Just doing a little preparation for a forthcoming paper, on mayhem (roughly, wrongful, serious but non-fatal permanent injury) and reminding myself of the relevant parts of everyone’s favourite thirteenth-century treatise, Bracton.
There is one truly bizarre section which I had forgotten all about. It is at II, 409, and it is tacked on to the end of a discussion of appropriate modes of proof in an appeal of wounding and mayhem. The discussion deals with one likely scenario, in cases of alleged serious but non-fatal injury, i.e. the case in which the defendant cannot defend himself by battle, because the person bringing the appeal is, of course, claiming a serious injury – which might be supposed to put him at such a disadvantage in terms of fighting, that even the God who fixed matters so that little, badly-armed David beat strapping man-mountain Goliath would consider it a bit tricky to let right prevail over might. So far, so unsurprising. Equally unsurprising is the explanation that, if trial by battle is ruled out, then the usual substitute would be trial by jury. Getting towards the odd bit, but still not especially odd, is the suggestion that, sometimes, jury trial itself will be unnecessary – i.e. when the defendant has made a confession of guilt to somebody in authority. In such a case, the record of the confession suffices to dispose of the case. But then we get into it, with the example of this which is given:
‘as may happen where one castrates another and acknowledges that he is seised of he testicles; he cannot make any further denial of the deed contrary to their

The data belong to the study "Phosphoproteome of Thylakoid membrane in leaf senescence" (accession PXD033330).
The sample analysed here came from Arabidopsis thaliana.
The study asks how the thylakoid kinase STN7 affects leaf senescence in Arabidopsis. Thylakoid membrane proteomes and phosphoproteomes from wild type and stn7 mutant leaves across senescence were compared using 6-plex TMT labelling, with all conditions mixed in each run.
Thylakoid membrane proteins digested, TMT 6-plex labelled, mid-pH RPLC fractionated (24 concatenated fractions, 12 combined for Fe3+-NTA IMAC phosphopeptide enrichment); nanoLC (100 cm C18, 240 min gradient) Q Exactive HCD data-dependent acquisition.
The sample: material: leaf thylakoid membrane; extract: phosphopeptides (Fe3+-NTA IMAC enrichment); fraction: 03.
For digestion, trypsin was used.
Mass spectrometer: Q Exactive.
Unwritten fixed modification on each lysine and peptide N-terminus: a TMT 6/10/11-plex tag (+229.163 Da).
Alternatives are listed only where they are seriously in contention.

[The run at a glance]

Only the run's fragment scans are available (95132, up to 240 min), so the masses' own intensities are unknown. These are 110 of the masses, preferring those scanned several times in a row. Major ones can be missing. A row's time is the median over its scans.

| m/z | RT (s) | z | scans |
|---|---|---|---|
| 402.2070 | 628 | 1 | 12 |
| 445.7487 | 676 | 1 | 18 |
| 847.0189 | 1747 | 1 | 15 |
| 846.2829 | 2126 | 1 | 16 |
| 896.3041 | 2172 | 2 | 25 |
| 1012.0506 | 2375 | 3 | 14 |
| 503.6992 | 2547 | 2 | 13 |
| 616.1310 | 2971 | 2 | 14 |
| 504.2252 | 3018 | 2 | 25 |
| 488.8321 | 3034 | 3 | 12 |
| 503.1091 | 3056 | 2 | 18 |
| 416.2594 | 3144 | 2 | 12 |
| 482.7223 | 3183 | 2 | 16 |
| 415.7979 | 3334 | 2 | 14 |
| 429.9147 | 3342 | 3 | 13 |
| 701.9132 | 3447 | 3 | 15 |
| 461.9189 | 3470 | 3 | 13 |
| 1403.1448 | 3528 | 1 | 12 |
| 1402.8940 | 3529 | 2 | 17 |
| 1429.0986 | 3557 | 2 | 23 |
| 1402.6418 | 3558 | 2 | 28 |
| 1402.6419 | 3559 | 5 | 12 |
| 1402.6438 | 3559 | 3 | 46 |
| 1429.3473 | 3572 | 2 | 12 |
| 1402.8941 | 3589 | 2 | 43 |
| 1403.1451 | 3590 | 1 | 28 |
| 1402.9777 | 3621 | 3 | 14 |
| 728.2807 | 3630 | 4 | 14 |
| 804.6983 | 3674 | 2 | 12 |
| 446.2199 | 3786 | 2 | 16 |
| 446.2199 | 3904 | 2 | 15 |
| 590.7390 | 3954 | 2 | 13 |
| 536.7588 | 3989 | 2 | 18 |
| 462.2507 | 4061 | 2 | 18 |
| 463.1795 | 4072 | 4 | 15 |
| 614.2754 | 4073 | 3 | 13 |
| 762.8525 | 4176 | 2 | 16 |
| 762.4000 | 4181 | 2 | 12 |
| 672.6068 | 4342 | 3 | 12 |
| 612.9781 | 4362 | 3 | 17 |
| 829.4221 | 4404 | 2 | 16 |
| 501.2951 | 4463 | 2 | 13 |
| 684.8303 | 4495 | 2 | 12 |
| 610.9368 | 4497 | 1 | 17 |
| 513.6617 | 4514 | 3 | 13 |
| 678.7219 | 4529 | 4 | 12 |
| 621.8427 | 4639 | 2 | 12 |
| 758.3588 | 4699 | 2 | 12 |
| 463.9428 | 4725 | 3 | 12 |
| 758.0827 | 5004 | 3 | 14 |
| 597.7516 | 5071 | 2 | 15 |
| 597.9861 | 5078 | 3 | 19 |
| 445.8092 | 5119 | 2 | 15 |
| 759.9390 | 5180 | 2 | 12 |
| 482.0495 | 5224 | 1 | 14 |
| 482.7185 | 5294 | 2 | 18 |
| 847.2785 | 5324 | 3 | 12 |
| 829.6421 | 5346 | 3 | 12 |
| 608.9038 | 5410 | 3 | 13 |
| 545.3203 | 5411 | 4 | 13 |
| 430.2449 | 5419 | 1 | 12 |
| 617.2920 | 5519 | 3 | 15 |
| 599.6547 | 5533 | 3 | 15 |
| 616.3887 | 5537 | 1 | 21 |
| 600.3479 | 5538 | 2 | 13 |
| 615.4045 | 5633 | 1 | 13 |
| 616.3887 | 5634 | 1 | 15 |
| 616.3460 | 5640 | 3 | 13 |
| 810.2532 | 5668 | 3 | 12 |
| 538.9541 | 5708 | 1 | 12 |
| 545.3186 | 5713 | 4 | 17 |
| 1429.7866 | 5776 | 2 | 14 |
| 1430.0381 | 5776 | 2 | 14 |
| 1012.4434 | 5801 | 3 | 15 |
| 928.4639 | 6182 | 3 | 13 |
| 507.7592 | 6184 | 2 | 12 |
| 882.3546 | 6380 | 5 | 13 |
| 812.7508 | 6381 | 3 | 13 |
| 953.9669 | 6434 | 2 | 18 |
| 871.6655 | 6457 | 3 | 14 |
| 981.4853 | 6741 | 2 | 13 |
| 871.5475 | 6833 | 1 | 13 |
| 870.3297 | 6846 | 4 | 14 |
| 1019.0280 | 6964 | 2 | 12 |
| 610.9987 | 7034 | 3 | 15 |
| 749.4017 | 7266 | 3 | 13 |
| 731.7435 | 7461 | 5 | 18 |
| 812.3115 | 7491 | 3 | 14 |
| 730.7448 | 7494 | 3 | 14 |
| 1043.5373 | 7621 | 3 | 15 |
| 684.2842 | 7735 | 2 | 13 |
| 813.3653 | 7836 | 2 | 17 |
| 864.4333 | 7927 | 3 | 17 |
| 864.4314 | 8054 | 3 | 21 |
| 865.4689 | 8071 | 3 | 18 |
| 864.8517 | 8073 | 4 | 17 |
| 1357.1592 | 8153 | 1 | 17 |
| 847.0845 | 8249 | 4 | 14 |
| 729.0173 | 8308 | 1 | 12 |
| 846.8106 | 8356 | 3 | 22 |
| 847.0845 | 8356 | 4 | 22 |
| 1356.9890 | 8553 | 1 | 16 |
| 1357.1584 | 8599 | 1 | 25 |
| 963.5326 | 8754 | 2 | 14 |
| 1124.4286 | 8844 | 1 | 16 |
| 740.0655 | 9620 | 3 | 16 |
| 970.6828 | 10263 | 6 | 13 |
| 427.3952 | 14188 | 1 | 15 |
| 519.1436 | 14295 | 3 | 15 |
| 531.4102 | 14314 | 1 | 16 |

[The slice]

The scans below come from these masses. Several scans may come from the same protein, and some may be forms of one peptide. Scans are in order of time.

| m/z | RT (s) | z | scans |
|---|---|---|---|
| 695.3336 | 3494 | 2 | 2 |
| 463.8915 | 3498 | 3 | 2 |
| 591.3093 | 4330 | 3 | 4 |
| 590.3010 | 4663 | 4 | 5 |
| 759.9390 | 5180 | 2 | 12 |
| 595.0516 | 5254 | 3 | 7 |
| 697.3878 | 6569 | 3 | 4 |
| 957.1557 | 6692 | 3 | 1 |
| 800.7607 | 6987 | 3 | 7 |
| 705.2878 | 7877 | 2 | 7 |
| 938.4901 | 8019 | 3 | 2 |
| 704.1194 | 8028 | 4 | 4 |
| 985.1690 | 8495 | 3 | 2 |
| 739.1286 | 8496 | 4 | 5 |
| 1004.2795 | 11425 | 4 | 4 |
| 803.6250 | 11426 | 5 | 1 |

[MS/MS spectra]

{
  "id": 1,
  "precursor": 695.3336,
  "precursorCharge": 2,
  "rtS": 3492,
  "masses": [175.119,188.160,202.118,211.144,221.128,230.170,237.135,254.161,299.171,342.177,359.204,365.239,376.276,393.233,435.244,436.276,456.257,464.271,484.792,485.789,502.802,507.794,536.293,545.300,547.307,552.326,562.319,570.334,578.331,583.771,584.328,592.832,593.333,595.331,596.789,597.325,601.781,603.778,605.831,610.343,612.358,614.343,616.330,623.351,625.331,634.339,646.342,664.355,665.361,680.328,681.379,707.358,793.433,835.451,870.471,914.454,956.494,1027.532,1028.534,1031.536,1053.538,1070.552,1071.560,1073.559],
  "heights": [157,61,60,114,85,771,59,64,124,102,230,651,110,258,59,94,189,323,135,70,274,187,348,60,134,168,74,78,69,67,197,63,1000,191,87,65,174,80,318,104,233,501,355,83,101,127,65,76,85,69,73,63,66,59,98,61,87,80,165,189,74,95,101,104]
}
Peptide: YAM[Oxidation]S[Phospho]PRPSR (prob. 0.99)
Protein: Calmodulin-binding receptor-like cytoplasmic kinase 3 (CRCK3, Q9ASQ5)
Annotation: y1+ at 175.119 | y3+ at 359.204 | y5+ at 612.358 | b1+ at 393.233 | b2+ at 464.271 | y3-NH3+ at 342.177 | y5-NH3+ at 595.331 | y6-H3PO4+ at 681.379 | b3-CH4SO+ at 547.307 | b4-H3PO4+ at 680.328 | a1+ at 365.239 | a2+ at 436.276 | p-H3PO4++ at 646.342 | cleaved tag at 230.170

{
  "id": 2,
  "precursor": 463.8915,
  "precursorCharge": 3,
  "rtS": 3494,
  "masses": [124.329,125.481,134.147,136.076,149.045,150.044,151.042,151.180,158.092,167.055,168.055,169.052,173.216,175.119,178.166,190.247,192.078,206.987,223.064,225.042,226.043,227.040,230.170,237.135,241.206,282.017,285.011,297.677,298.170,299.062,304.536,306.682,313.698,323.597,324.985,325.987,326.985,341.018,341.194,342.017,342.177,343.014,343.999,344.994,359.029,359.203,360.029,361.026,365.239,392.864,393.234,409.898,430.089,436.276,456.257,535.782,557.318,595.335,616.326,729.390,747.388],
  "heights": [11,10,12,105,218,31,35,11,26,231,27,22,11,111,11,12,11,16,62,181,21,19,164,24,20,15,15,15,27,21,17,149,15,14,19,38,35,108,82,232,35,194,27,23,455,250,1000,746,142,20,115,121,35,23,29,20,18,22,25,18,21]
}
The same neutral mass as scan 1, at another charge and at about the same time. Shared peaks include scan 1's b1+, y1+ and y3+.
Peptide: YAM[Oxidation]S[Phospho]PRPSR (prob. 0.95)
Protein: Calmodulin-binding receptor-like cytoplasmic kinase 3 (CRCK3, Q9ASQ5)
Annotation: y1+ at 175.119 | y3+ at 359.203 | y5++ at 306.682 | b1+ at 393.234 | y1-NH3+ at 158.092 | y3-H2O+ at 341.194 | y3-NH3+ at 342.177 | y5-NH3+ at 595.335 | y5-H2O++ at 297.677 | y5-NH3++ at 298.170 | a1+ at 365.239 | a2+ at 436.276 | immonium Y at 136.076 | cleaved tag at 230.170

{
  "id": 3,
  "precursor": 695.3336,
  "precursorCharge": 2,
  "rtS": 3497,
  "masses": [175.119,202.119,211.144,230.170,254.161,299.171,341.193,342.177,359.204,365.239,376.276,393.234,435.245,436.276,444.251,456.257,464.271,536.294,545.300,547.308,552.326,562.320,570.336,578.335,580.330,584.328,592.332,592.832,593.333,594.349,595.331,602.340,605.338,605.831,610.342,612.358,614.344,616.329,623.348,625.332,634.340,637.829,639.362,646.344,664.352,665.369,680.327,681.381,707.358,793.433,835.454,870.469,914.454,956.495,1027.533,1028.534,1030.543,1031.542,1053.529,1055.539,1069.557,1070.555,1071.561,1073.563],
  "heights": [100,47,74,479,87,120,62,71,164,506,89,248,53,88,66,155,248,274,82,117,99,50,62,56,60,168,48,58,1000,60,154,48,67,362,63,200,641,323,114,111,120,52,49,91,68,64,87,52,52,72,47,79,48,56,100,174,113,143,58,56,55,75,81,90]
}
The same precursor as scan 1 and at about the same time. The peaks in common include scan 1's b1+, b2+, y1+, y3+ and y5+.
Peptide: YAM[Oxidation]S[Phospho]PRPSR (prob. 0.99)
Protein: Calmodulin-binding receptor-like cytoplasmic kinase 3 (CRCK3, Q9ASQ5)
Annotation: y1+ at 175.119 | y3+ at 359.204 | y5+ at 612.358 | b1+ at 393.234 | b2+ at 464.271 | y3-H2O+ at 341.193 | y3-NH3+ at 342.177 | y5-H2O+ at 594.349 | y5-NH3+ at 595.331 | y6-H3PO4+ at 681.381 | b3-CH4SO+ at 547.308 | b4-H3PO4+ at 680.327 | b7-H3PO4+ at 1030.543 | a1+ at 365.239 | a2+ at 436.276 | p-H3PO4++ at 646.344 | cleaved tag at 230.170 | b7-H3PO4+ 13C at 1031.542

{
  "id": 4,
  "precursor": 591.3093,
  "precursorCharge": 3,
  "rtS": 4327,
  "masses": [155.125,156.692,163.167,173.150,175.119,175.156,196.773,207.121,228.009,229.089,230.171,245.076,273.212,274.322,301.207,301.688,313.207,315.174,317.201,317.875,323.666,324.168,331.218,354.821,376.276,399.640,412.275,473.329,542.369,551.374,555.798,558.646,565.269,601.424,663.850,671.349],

It is not completely gratuitous testicle-talk: there had been a discussion (rather indebted to Roman law sources) of the wrongs of castration just a few sections earlier on (at II, 408). It is, though, hard to understand why anyone would ‘acknowledge that he is seised of the testicles’. This strikes me as strange as a matter of language – seisin [and the Latin does use exactly this concept too] is a term and idea more regularly encountered in the context of land. It is certainly interesting to see (real) property words being used in relation to a pair of removed testicles, and brings to mind all sorts of interesting modern legal debates about the possibility of property in human bodies and body parts and products. Stranger yet, though, is the underlying idea that a person castrating a man or boy would keep the testicles. Should we be thinking about a bit of gloating immediately after the mutilation, or some sort of preserved trophy? Bracton, annoyingly, gives us no more. Not quite sure what I am going to do with this in my paper, but I don’t suppose I will be able to restrain myself from making some allusion to it. Never said I was classy.
[i] Thorne’s translation